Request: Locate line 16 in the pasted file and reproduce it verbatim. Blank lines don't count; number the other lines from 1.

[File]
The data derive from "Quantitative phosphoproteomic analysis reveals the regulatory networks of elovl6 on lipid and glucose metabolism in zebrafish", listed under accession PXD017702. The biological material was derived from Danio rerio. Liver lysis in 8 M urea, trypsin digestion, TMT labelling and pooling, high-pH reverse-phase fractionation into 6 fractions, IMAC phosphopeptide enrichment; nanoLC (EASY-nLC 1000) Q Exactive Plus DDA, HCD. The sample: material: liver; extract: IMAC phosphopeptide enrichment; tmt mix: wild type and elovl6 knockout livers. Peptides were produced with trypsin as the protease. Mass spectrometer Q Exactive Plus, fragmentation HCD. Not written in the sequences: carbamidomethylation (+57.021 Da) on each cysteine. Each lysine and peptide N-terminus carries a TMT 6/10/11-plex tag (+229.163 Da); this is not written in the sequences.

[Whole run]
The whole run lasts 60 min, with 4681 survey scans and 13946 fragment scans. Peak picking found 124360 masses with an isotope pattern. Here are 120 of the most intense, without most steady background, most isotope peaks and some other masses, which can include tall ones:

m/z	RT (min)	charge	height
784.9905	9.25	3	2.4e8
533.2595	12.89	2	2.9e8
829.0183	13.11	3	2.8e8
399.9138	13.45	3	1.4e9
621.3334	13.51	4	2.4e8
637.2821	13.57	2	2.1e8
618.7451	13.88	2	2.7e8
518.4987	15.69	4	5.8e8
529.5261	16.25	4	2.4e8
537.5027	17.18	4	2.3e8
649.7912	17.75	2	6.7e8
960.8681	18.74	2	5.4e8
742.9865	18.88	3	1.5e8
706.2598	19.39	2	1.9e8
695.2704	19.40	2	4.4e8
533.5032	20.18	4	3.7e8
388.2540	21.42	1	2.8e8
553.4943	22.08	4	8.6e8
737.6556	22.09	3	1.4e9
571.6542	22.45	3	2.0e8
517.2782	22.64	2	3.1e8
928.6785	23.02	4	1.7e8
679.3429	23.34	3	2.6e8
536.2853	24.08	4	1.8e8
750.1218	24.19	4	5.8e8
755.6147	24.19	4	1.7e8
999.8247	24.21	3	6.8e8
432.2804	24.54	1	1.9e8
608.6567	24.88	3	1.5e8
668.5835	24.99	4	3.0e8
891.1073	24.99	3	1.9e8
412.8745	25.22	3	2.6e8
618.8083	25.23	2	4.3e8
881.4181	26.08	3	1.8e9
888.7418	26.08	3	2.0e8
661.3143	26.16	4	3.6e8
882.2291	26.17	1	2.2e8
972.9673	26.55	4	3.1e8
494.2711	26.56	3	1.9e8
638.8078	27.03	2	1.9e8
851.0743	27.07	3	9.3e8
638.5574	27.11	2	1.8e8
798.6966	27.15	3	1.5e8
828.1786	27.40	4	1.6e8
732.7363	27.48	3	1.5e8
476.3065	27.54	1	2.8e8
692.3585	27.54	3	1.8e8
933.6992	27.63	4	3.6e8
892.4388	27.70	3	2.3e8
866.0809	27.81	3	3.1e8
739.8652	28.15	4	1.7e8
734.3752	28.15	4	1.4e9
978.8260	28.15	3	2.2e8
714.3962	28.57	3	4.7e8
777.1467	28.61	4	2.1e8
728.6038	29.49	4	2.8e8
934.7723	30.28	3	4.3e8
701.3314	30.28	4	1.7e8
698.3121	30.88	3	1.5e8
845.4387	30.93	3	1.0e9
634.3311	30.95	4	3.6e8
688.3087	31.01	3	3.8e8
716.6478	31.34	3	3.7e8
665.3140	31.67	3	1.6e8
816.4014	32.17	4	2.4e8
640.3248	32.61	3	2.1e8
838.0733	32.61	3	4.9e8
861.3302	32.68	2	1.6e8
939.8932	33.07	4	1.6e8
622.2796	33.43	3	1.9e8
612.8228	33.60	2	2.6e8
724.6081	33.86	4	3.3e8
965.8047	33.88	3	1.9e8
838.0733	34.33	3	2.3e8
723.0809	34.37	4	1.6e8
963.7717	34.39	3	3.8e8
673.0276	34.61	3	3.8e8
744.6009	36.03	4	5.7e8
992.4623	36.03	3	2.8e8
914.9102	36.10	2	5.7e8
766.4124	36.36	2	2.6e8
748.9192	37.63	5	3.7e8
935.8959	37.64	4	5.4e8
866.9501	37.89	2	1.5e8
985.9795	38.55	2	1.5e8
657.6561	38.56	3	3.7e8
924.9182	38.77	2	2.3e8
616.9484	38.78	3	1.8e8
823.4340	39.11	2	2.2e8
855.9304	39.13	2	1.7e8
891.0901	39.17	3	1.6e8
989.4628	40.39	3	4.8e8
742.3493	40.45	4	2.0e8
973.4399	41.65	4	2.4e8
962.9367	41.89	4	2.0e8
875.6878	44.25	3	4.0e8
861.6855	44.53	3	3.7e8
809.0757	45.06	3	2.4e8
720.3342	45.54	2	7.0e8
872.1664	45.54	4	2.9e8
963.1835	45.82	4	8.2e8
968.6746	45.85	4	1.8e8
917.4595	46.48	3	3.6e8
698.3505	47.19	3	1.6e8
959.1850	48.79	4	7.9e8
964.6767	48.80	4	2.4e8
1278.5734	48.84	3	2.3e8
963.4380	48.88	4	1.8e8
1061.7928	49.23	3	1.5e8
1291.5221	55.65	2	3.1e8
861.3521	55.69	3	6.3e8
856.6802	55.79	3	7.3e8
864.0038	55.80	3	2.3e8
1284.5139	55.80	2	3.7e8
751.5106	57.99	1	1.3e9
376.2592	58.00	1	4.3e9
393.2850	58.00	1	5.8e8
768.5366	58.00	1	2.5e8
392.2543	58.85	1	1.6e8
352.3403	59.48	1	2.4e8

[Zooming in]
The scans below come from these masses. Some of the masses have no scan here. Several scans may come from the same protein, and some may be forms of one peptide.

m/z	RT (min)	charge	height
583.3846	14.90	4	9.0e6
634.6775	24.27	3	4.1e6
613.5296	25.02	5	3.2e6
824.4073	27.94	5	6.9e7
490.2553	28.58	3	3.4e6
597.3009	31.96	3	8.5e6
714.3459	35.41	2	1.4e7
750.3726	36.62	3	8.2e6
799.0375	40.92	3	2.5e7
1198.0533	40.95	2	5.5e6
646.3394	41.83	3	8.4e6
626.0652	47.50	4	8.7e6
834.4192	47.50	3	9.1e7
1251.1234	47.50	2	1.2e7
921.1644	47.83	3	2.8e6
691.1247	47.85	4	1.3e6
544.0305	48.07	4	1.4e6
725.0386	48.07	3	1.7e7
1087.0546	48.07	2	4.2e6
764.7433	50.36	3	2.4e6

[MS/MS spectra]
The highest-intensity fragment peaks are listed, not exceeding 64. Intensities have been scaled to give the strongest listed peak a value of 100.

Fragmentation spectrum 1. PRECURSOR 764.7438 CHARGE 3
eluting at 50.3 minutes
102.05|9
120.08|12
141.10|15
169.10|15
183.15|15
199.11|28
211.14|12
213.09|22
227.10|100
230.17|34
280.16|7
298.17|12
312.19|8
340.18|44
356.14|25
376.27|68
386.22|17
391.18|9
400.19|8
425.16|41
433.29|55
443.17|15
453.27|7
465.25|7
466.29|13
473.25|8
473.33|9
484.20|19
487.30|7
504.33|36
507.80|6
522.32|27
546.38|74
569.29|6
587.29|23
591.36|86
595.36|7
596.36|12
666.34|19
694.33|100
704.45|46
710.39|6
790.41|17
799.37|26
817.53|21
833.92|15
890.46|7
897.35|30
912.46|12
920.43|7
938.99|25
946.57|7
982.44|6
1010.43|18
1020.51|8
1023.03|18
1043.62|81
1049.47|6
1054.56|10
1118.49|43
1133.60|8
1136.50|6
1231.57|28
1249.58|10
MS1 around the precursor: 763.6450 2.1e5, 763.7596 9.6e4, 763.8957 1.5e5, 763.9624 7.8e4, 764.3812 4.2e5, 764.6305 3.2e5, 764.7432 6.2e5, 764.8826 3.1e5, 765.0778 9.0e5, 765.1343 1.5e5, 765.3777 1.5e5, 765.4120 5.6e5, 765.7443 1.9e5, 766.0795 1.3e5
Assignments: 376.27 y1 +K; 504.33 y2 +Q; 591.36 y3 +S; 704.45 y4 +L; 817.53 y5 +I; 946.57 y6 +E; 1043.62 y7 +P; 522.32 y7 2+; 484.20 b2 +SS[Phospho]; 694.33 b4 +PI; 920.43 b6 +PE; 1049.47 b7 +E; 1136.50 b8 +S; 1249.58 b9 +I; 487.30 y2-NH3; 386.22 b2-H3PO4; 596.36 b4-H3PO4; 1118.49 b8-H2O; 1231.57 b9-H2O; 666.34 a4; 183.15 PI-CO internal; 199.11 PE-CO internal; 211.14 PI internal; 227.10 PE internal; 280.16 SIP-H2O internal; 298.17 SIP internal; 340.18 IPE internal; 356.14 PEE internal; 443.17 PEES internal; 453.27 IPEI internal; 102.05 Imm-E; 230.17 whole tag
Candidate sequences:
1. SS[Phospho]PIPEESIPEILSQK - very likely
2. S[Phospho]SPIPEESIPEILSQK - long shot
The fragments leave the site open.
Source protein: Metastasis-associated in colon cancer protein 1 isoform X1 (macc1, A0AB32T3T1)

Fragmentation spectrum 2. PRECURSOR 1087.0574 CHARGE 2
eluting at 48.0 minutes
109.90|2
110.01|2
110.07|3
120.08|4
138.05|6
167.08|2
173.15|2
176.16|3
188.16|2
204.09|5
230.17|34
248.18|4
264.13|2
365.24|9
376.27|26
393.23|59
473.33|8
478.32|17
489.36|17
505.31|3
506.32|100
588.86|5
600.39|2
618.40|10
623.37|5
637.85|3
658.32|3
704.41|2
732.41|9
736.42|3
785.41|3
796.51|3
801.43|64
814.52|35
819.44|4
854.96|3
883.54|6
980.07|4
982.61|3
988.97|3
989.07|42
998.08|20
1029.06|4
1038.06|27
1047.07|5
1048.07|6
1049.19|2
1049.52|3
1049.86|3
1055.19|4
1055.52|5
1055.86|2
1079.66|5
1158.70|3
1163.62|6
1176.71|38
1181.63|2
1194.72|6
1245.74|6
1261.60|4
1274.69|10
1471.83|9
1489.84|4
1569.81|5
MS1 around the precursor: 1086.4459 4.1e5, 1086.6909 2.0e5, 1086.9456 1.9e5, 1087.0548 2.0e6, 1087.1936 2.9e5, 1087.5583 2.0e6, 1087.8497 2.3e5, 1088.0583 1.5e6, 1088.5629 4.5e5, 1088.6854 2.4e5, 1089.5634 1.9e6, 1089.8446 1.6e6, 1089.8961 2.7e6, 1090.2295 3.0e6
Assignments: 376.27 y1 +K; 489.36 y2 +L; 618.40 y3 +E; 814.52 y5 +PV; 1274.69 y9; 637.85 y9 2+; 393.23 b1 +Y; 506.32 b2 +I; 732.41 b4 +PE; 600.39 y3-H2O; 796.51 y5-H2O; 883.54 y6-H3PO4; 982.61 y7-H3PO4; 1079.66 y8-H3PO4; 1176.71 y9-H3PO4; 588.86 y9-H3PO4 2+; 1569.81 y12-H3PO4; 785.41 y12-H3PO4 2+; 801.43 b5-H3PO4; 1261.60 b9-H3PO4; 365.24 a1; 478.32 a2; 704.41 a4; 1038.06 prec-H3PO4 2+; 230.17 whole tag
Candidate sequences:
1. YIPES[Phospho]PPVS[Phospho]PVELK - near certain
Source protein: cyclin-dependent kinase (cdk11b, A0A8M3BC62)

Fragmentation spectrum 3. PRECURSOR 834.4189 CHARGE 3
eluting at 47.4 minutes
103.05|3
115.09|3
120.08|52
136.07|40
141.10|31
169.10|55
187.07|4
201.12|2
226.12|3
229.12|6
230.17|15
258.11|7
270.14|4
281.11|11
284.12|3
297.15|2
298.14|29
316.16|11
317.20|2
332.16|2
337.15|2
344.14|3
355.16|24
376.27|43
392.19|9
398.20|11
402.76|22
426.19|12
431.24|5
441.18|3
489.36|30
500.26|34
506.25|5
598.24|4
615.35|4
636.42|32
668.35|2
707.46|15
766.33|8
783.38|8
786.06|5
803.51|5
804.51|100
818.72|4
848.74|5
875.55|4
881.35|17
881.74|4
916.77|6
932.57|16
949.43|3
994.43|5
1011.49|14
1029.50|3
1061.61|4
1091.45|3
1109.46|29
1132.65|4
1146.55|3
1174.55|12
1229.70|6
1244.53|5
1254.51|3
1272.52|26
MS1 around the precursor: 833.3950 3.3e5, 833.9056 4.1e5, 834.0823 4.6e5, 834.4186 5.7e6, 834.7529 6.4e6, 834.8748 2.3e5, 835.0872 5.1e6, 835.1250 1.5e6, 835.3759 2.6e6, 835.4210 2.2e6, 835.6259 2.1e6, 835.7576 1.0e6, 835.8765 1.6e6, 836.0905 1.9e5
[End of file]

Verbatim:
960.8681	18.74	2	5.4e8